Blue Gene/Q delivers a smarter planet in record speed

Editor’s note: This article was written by Michael Rosenfield, IBM Research’s director of Deep Computing Systems.

IBM’s Blue Gene/Q supercomputer, Sequoia, at the Lawrence Livermore National Lab took the number one ranking in the TOP500 list of the world’s fastest machines. And 21 other Blue Gene/Q configurations also earned spots on the list – including four in the top 10. Quite an achievement, given that IBM only started shipping these systems in volume to clients earlier this year.

What’s inside Sequoia?

Sequoia is a Blue Gene/Q supercomputer built on IBM Power architecture. It consists of 96 racks; 98,304 compute nodes; 1.6 million cores; and 1.6 petabytes of memory.

Compared to its predecessors, it is 90 times more powerful than ASC Purple, and eight times more powerful than BlueGene/L, relative to the peak speeds of these systems.
The  Sequoia system used by Lawrence Livermore (LLNL) can reach over 16 sustained petaflops – just one petaflop runs 1015 floating-point operations per second! With this power, Sequoia will soon be used to simulate phenomena such as uncertainty quantification (the quantitative characterization and reduction of uncertainty in outcome scenarios across the natural sciences and engineering), hydrodynamics, and the physical properties of materials at extreme pressures and temperatures.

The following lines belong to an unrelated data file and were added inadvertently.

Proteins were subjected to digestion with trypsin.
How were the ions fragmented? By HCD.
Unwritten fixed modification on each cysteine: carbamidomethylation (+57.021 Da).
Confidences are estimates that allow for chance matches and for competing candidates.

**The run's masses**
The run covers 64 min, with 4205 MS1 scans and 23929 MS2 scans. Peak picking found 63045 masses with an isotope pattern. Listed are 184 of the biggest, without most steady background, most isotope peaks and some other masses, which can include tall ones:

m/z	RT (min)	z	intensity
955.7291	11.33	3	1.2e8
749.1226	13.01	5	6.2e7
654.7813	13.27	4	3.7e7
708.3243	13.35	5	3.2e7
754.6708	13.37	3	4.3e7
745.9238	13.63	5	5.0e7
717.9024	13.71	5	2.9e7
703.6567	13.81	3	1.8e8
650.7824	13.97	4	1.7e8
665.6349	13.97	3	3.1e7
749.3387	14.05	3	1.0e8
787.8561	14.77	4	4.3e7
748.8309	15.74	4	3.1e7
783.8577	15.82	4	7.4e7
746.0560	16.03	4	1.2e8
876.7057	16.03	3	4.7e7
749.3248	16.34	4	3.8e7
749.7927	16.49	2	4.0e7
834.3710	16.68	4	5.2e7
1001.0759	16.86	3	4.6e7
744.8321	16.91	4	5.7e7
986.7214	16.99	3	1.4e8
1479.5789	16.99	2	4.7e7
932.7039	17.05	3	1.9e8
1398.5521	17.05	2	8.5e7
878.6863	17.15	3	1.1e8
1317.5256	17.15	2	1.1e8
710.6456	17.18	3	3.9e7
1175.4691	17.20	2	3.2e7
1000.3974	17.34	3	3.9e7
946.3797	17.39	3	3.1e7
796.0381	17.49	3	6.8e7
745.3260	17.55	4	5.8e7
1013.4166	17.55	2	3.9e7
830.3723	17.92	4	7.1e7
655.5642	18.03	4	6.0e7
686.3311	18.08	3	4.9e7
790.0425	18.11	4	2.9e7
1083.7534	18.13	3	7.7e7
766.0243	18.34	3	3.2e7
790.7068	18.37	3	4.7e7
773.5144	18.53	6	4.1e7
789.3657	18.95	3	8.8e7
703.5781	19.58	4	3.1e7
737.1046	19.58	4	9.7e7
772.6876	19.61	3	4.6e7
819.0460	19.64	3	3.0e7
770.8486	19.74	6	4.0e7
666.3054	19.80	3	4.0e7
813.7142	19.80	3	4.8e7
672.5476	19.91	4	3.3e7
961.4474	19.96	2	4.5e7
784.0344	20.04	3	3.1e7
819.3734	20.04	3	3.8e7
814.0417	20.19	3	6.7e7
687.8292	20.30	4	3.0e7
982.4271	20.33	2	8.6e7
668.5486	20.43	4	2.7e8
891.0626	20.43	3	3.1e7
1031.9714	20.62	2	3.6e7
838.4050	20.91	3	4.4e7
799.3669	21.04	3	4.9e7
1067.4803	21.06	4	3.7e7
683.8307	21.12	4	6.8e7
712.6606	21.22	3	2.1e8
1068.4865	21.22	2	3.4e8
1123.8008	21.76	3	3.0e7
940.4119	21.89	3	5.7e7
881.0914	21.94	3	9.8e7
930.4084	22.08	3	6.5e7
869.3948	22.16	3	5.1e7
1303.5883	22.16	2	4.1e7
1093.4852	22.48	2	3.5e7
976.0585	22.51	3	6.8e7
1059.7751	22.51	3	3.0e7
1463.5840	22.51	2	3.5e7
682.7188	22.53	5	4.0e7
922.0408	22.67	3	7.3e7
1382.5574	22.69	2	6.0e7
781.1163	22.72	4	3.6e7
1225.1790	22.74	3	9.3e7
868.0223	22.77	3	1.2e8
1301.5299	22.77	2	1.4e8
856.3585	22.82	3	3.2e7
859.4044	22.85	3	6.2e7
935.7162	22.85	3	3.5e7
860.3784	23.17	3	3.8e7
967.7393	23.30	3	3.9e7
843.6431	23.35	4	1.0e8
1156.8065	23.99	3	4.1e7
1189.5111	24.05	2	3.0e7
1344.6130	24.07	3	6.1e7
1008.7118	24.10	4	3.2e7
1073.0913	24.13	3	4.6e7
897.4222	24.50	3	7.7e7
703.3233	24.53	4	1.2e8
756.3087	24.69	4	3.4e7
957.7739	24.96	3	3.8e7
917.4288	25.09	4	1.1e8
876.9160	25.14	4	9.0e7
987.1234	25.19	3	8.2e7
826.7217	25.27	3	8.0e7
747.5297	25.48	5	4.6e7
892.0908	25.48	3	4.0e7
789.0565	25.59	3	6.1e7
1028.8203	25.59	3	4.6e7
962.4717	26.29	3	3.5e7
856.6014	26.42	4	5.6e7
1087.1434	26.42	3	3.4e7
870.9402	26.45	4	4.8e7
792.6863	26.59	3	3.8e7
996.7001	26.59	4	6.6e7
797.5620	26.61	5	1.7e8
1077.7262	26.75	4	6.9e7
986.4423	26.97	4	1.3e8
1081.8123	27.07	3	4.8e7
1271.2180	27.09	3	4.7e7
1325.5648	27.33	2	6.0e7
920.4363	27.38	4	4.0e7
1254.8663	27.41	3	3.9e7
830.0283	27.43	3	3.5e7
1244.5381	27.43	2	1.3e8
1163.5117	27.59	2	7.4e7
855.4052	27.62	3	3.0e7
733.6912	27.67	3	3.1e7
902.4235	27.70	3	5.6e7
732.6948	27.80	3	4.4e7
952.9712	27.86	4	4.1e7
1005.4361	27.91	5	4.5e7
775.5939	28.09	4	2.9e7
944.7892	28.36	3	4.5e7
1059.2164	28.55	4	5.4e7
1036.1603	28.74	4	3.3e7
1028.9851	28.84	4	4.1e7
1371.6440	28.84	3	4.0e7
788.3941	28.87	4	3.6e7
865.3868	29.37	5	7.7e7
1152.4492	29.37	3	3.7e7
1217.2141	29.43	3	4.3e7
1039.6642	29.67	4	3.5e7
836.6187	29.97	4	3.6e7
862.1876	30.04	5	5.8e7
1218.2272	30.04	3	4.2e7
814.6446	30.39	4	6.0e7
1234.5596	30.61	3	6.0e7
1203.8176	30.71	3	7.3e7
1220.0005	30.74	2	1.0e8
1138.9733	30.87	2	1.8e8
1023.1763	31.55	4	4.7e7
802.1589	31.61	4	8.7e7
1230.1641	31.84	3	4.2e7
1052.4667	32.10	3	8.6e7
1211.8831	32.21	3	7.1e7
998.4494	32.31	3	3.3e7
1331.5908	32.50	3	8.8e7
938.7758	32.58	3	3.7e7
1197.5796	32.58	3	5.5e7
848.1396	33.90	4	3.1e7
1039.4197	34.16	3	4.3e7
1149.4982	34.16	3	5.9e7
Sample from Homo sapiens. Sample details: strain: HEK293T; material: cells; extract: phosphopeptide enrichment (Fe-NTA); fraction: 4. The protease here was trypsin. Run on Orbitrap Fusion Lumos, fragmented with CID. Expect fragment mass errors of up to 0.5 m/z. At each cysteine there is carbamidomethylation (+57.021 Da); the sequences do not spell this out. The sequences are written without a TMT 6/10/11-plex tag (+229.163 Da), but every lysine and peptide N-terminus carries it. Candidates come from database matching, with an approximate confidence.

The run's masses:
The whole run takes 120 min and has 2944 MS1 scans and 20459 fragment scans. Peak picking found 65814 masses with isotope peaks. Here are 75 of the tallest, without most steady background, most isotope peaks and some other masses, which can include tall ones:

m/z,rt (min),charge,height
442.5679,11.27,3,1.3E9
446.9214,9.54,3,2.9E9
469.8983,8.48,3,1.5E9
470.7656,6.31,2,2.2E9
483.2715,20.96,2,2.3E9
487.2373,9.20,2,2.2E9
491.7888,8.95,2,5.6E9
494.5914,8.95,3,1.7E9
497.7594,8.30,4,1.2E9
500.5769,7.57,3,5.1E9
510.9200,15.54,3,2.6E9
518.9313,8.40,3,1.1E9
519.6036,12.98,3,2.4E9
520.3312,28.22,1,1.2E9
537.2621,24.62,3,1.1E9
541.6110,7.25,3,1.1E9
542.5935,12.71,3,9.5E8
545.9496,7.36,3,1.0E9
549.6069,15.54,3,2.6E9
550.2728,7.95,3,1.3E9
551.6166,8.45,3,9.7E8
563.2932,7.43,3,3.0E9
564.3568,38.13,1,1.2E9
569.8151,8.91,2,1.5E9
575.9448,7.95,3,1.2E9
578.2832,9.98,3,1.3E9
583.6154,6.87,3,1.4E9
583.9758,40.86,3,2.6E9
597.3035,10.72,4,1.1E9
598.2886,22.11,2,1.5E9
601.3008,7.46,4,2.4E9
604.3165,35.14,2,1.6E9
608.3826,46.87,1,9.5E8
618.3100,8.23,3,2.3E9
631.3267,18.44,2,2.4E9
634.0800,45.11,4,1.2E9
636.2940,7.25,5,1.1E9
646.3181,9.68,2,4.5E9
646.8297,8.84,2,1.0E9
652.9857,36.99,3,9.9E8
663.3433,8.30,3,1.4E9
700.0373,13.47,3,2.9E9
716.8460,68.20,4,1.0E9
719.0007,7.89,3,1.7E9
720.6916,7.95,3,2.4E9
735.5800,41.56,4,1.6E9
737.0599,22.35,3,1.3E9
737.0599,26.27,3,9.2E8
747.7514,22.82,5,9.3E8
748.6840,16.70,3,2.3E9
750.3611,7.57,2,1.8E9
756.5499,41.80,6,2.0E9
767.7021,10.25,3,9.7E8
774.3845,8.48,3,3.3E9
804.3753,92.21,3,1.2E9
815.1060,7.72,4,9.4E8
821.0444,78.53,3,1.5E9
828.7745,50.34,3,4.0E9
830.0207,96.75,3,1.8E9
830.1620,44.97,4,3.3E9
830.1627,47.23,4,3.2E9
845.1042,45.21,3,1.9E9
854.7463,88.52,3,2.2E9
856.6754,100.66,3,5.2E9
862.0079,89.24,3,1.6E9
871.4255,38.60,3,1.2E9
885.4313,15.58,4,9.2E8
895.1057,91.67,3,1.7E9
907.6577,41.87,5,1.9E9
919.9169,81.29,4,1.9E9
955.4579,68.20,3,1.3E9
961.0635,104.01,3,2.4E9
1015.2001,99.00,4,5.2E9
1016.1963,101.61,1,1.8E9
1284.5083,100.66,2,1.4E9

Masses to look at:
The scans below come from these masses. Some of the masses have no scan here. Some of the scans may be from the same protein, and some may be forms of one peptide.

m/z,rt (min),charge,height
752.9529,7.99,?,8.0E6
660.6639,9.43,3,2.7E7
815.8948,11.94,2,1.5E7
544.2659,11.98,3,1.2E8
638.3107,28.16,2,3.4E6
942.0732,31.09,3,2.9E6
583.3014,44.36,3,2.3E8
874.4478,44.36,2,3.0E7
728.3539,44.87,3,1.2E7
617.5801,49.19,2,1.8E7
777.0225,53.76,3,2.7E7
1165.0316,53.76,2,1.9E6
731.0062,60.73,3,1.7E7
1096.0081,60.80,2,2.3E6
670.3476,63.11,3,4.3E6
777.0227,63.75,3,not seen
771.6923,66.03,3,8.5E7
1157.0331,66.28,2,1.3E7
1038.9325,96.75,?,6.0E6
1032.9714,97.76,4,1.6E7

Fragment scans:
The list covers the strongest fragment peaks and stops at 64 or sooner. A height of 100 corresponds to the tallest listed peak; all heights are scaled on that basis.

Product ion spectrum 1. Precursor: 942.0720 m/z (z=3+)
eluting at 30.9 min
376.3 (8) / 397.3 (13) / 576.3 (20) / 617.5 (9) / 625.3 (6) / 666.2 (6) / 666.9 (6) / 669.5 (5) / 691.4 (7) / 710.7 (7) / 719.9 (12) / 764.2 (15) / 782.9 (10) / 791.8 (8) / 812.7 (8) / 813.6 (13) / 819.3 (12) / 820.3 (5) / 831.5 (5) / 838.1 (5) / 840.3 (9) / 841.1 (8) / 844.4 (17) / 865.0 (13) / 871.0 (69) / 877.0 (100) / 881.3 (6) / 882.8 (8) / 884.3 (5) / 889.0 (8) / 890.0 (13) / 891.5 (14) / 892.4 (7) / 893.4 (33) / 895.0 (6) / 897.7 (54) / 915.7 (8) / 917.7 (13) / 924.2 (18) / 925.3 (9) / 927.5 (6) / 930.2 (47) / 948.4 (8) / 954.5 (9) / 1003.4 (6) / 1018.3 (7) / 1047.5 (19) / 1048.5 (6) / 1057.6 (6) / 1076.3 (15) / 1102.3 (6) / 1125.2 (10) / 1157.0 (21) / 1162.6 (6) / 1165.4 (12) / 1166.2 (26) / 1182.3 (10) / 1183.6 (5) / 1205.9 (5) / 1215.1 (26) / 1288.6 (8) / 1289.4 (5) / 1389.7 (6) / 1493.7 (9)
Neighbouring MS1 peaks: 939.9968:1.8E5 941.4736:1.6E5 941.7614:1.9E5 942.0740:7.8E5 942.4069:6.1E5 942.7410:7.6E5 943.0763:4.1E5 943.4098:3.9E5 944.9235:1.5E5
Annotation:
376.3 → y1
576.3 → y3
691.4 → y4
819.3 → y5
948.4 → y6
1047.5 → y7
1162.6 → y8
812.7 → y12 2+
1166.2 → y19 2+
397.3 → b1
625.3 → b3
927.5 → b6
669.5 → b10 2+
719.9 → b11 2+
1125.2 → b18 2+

Today, the National Nuclear Security Administration uses Sequoia to research the safety, security and reliability of the United States’ nuclear deterrent – replacing the need for underground testing.

Argonne National Lab's (ANL) Blue Gene/Q-based system Mira is the third-fastest system in the world. Mira is being used to significantly advance science and industry. In science, ANL’s exploration ranges from studying the evolution of our universe to simulating the strong force of subatomic particles. In industry, ANL is working to design more-efficient electric car batteries; understand global climate change; design fast neutron reactors capable of eliminating nuclear waste, and decipher the complexities of the biological world. 

Researchers across academia, government and industry from around the world access Mira through blocks of compute time awarded via the peer-reviewed, competitive INCITE program.

Blue Gene is not only being adopted by our partners at the national labs, but also by our industry partners. For example, Électricité de France, the world's largest utility company, uses the Blue Gene/Q that ranked  #40 in the TOP500 to better manage operations for its electricity generation and distribution business.

Read a related article on the Smarter Planet blog.

The Blue Gene/Q project has been supported and partially funded by the Argonne and Livermore labs on behalf of the United States Department of Energy. In addition IBM gratefully acknowledges the collaboration with Columbia University and Edinburgh University, which also participated in the project..

Top500 IBM Supercomputer Highlights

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